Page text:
The Tao was written twenty-five hundred years ago by a man named Lao-Tzu who wrote 81 verses that many believe to be the ultimate commentary on the nature of our existence. The basic text of these verses is called the “Tao Te Ching” or “The Great Way.” I don’t know if it is the ultimate commentary on our existence, but I do know that the essential principals of great leadership do not change as witnessed below by what was written in the Tao. The great scientist, inventor and artist, Leonardo da Vinci was a student of the Tao and like him we can all take heed to what has been written so long ago about great leadership. It is the 17th verse of the Tao, which addresses leadership:
“With the greatest leader above them,
People barely know one exists.
Next comes one whom they love and praise.
Next comes one whom they fear.
Next comes one whom they despise and defy.
When a leader trusts no one,
No one trusts him.
The great leader speaks little.
He never speaks carelessly.
He works without self-interest
and leaves no trace.
When all is finished, the people say,
“We did it ourselves.”
If you are going to take pride in anything take it in refusing to take credit for the achievement of others. This is the basis of the Coach Approach to Leadership. You will be surprised at how well people can think and how well they can strategize if given a chance. The idea is to have a system whereby your direct reports are given the responsibility to solve their own problems and can even participate in helping solve other issues in other departments. The overarching idea is to “Trust but Verify.” With this approach you will also get the opportunity to see firsthand whether you have been doing most of the creative thinking for your employees and perhaps even doing much of the work yourself. On the other hand, you might find that a subordinate may not be capable of doing what the job calls for and therefore, he or she may need a different position on the team or may need to be terminated.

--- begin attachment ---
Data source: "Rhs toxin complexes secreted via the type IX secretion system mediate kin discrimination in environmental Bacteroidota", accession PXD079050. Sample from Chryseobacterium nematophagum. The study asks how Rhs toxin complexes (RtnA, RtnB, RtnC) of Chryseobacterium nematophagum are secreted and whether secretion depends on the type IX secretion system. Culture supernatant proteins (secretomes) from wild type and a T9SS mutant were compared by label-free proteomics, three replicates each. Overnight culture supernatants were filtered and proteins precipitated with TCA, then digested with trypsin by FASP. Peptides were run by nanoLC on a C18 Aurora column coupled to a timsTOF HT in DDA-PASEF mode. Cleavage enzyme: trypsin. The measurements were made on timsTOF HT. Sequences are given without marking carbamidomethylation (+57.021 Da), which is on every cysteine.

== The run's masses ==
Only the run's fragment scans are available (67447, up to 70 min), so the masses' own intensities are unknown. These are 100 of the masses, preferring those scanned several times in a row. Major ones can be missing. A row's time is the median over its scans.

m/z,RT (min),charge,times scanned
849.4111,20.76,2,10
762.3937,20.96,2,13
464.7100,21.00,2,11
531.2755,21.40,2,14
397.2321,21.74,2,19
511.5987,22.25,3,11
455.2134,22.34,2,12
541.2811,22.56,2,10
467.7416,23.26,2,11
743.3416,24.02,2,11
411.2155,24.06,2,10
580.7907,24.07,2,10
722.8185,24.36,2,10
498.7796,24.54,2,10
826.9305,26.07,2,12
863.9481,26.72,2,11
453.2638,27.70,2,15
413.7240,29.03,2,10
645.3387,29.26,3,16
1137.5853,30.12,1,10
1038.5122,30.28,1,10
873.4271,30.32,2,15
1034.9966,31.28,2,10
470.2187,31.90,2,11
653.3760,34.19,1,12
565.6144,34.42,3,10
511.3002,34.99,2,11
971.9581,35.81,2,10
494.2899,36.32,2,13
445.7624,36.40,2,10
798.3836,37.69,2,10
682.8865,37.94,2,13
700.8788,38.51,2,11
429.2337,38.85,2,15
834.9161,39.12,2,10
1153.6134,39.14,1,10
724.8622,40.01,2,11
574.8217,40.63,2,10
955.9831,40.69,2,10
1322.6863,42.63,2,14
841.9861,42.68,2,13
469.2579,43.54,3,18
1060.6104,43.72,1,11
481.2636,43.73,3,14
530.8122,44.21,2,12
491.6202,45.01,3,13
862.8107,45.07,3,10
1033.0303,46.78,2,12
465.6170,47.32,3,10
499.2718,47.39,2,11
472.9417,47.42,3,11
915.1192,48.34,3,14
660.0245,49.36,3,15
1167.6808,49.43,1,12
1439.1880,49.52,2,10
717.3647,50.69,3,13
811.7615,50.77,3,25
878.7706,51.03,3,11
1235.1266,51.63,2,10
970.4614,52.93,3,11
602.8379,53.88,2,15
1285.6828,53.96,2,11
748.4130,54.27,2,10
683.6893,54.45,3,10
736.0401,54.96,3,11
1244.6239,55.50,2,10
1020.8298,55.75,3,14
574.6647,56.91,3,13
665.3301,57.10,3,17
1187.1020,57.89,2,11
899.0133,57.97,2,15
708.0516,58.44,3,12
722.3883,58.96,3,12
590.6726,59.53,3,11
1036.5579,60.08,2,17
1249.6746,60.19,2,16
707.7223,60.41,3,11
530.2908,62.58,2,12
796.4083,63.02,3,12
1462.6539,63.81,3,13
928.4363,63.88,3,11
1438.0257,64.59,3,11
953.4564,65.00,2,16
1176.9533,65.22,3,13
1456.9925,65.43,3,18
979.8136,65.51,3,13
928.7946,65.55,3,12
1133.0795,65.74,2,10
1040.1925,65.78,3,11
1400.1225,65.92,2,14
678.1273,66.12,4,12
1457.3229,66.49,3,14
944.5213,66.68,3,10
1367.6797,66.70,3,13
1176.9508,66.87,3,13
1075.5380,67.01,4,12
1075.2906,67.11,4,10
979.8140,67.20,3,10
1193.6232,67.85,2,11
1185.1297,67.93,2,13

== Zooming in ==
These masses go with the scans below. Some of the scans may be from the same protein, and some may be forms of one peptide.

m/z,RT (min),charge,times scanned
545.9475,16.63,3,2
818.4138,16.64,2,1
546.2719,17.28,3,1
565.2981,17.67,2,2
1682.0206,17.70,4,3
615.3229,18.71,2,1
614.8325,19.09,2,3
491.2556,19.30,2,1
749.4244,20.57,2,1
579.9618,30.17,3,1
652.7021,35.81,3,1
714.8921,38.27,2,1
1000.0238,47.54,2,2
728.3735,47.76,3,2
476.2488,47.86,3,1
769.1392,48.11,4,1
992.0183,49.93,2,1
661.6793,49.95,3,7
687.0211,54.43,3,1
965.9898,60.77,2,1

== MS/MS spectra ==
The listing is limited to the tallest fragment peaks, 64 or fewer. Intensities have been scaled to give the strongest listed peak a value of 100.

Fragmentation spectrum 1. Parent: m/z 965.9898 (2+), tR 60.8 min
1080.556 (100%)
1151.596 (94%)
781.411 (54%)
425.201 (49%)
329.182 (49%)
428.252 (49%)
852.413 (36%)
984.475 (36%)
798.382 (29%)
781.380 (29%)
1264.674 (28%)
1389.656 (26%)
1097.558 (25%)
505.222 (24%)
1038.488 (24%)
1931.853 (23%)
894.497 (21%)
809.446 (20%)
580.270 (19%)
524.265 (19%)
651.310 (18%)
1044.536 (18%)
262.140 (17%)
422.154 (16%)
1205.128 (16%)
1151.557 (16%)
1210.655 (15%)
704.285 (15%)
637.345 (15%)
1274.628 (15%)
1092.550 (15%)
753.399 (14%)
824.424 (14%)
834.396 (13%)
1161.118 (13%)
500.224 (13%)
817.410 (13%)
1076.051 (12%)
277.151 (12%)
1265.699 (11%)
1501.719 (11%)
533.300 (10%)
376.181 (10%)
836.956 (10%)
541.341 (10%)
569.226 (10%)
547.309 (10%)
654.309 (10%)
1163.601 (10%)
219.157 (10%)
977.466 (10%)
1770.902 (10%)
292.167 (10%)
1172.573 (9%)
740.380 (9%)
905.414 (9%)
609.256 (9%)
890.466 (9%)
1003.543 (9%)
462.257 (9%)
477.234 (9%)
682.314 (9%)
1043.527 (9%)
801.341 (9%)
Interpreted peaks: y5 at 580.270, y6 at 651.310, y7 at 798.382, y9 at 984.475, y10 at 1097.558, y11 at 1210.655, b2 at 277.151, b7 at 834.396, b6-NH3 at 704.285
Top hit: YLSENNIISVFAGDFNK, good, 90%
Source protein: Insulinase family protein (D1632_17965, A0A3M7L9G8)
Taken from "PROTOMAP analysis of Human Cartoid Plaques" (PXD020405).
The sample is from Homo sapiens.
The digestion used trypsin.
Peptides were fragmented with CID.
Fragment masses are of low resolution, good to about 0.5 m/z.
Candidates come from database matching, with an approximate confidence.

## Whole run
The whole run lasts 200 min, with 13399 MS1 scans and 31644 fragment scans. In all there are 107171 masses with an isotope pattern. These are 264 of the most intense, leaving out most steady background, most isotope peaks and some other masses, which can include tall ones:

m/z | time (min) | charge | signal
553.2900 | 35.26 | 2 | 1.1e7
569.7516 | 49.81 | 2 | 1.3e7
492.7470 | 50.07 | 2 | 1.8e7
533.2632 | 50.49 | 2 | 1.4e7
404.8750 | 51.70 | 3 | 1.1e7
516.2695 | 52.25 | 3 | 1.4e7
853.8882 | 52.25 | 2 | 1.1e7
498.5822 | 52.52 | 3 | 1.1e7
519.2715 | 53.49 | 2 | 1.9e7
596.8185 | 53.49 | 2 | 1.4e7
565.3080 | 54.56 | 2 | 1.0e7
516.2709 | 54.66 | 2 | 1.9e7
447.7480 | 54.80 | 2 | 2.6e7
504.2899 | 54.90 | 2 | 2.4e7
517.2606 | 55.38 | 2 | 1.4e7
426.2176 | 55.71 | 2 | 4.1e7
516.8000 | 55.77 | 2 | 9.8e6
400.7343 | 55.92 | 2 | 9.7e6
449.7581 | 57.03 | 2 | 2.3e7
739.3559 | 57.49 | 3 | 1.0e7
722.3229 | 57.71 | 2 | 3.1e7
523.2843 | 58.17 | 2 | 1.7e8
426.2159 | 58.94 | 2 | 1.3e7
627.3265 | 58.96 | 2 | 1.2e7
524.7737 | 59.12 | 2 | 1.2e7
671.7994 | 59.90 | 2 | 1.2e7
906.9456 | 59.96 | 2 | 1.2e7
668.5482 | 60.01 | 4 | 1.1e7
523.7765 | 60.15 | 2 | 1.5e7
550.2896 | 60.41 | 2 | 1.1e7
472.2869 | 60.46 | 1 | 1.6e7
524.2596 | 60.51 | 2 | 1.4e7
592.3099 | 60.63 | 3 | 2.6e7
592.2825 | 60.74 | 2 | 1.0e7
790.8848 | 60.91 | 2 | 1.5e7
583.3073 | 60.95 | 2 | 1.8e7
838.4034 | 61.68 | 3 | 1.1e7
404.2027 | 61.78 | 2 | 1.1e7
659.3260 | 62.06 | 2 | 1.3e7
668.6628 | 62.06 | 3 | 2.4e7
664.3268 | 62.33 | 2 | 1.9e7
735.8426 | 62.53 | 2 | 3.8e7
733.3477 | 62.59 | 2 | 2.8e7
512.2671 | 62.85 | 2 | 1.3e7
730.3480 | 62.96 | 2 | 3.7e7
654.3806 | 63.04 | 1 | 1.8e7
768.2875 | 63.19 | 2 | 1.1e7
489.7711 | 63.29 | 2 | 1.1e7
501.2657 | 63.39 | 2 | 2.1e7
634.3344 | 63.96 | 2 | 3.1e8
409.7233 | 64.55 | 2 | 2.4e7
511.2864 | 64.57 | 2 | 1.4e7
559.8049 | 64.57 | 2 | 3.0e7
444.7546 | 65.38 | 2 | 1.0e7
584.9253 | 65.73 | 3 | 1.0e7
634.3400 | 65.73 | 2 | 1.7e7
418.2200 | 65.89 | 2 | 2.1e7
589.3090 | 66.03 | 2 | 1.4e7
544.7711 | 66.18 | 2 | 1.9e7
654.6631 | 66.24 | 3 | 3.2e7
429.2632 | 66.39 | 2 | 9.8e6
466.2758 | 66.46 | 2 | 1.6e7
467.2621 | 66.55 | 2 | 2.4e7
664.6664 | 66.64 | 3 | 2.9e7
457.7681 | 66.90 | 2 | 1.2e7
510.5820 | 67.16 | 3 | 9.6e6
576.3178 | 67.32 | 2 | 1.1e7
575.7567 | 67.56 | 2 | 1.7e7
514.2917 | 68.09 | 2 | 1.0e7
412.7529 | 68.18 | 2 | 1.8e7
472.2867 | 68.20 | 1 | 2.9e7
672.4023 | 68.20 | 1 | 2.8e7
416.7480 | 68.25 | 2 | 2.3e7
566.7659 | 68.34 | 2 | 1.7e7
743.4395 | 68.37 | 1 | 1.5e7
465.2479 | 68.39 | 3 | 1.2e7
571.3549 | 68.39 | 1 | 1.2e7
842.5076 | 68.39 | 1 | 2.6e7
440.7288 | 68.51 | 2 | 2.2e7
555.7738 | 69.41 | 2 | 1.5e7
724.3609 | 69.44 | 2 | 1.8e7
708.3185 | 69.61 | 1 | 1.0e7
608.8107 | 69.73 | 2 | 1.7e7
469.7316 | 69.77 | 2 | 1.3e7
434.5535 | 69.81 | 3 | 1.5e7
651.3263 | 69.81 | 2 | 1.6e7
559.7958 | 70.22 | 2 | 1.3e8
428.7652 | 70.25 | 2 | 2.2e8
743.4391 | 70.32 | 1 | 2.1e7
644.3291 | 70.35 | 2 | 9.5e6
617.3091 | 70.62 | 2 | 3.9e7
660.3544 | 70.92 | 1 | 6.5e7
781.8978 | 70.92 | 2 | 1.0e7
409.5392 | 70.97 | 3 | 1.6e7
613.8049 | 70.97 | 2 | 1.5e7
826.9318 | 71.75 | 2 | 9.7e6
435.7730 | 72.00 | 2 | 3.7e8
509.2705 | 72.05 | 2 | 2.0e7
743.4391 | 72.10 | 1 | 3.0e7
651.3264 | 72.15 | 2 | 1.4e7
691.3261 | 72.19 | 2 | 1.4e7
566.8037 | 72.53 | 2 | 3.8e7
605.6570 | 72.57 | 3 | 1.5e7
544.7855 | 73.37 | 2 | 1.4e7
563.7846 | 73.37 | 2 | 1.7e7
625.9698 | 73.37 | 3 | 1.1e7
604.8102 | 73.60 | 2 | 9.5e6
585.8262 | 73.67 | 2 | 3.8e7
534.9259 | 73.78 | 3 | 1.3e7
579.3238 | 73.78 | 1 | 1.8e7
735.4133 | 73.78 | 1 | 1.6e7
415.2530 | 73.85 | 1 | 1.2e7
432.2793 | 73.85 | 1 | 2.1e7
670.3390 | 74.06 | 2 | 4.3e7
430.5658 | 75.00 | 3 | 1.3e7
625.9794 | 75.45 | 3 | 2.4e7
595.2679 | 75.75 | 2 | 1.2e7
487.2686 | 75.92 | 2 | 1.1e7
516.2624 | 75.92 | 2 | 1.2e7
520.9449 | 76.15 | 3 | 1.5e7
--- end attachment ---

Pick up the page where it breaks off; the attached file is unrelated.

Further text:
Truly inspiring leaders encourage others to be responsible for their own decisions. A sure fire way to push responsibility down into the organization is to meet with people on a regular basis and ask opened ended questions as to what they think they should do. Of course, once they start having ideas and they commit to doing something, your job is to follow up. Remember what General Patton said, “Leadership is 5% command and 95% follow up.”
When a direct report commits to doing something, make sure that you drill down deeply enough until you are clear about what is being proposed so that there is no question about what is to be done. Far too many executive meetings end with its participants making assumptions about what is supposed to happen. It may seem petty, but if you ask for a recap from your direct report it will go a long way toward making happen what needs to happen.
Enlightened leadership usually doesn’t just happen on its own. There needs to be a Leadership Management System developed and deployed throughout the organization. When your employees become part of the solution they will no longer be the problem.
As written in “The Tao,” “With the greatest leader above them, people barely know one exists,” but your accountants and stakeholders will surely be pleased with all the black ink.
(c) Copyright 2014 by Hatton Group. All Rights Reserved.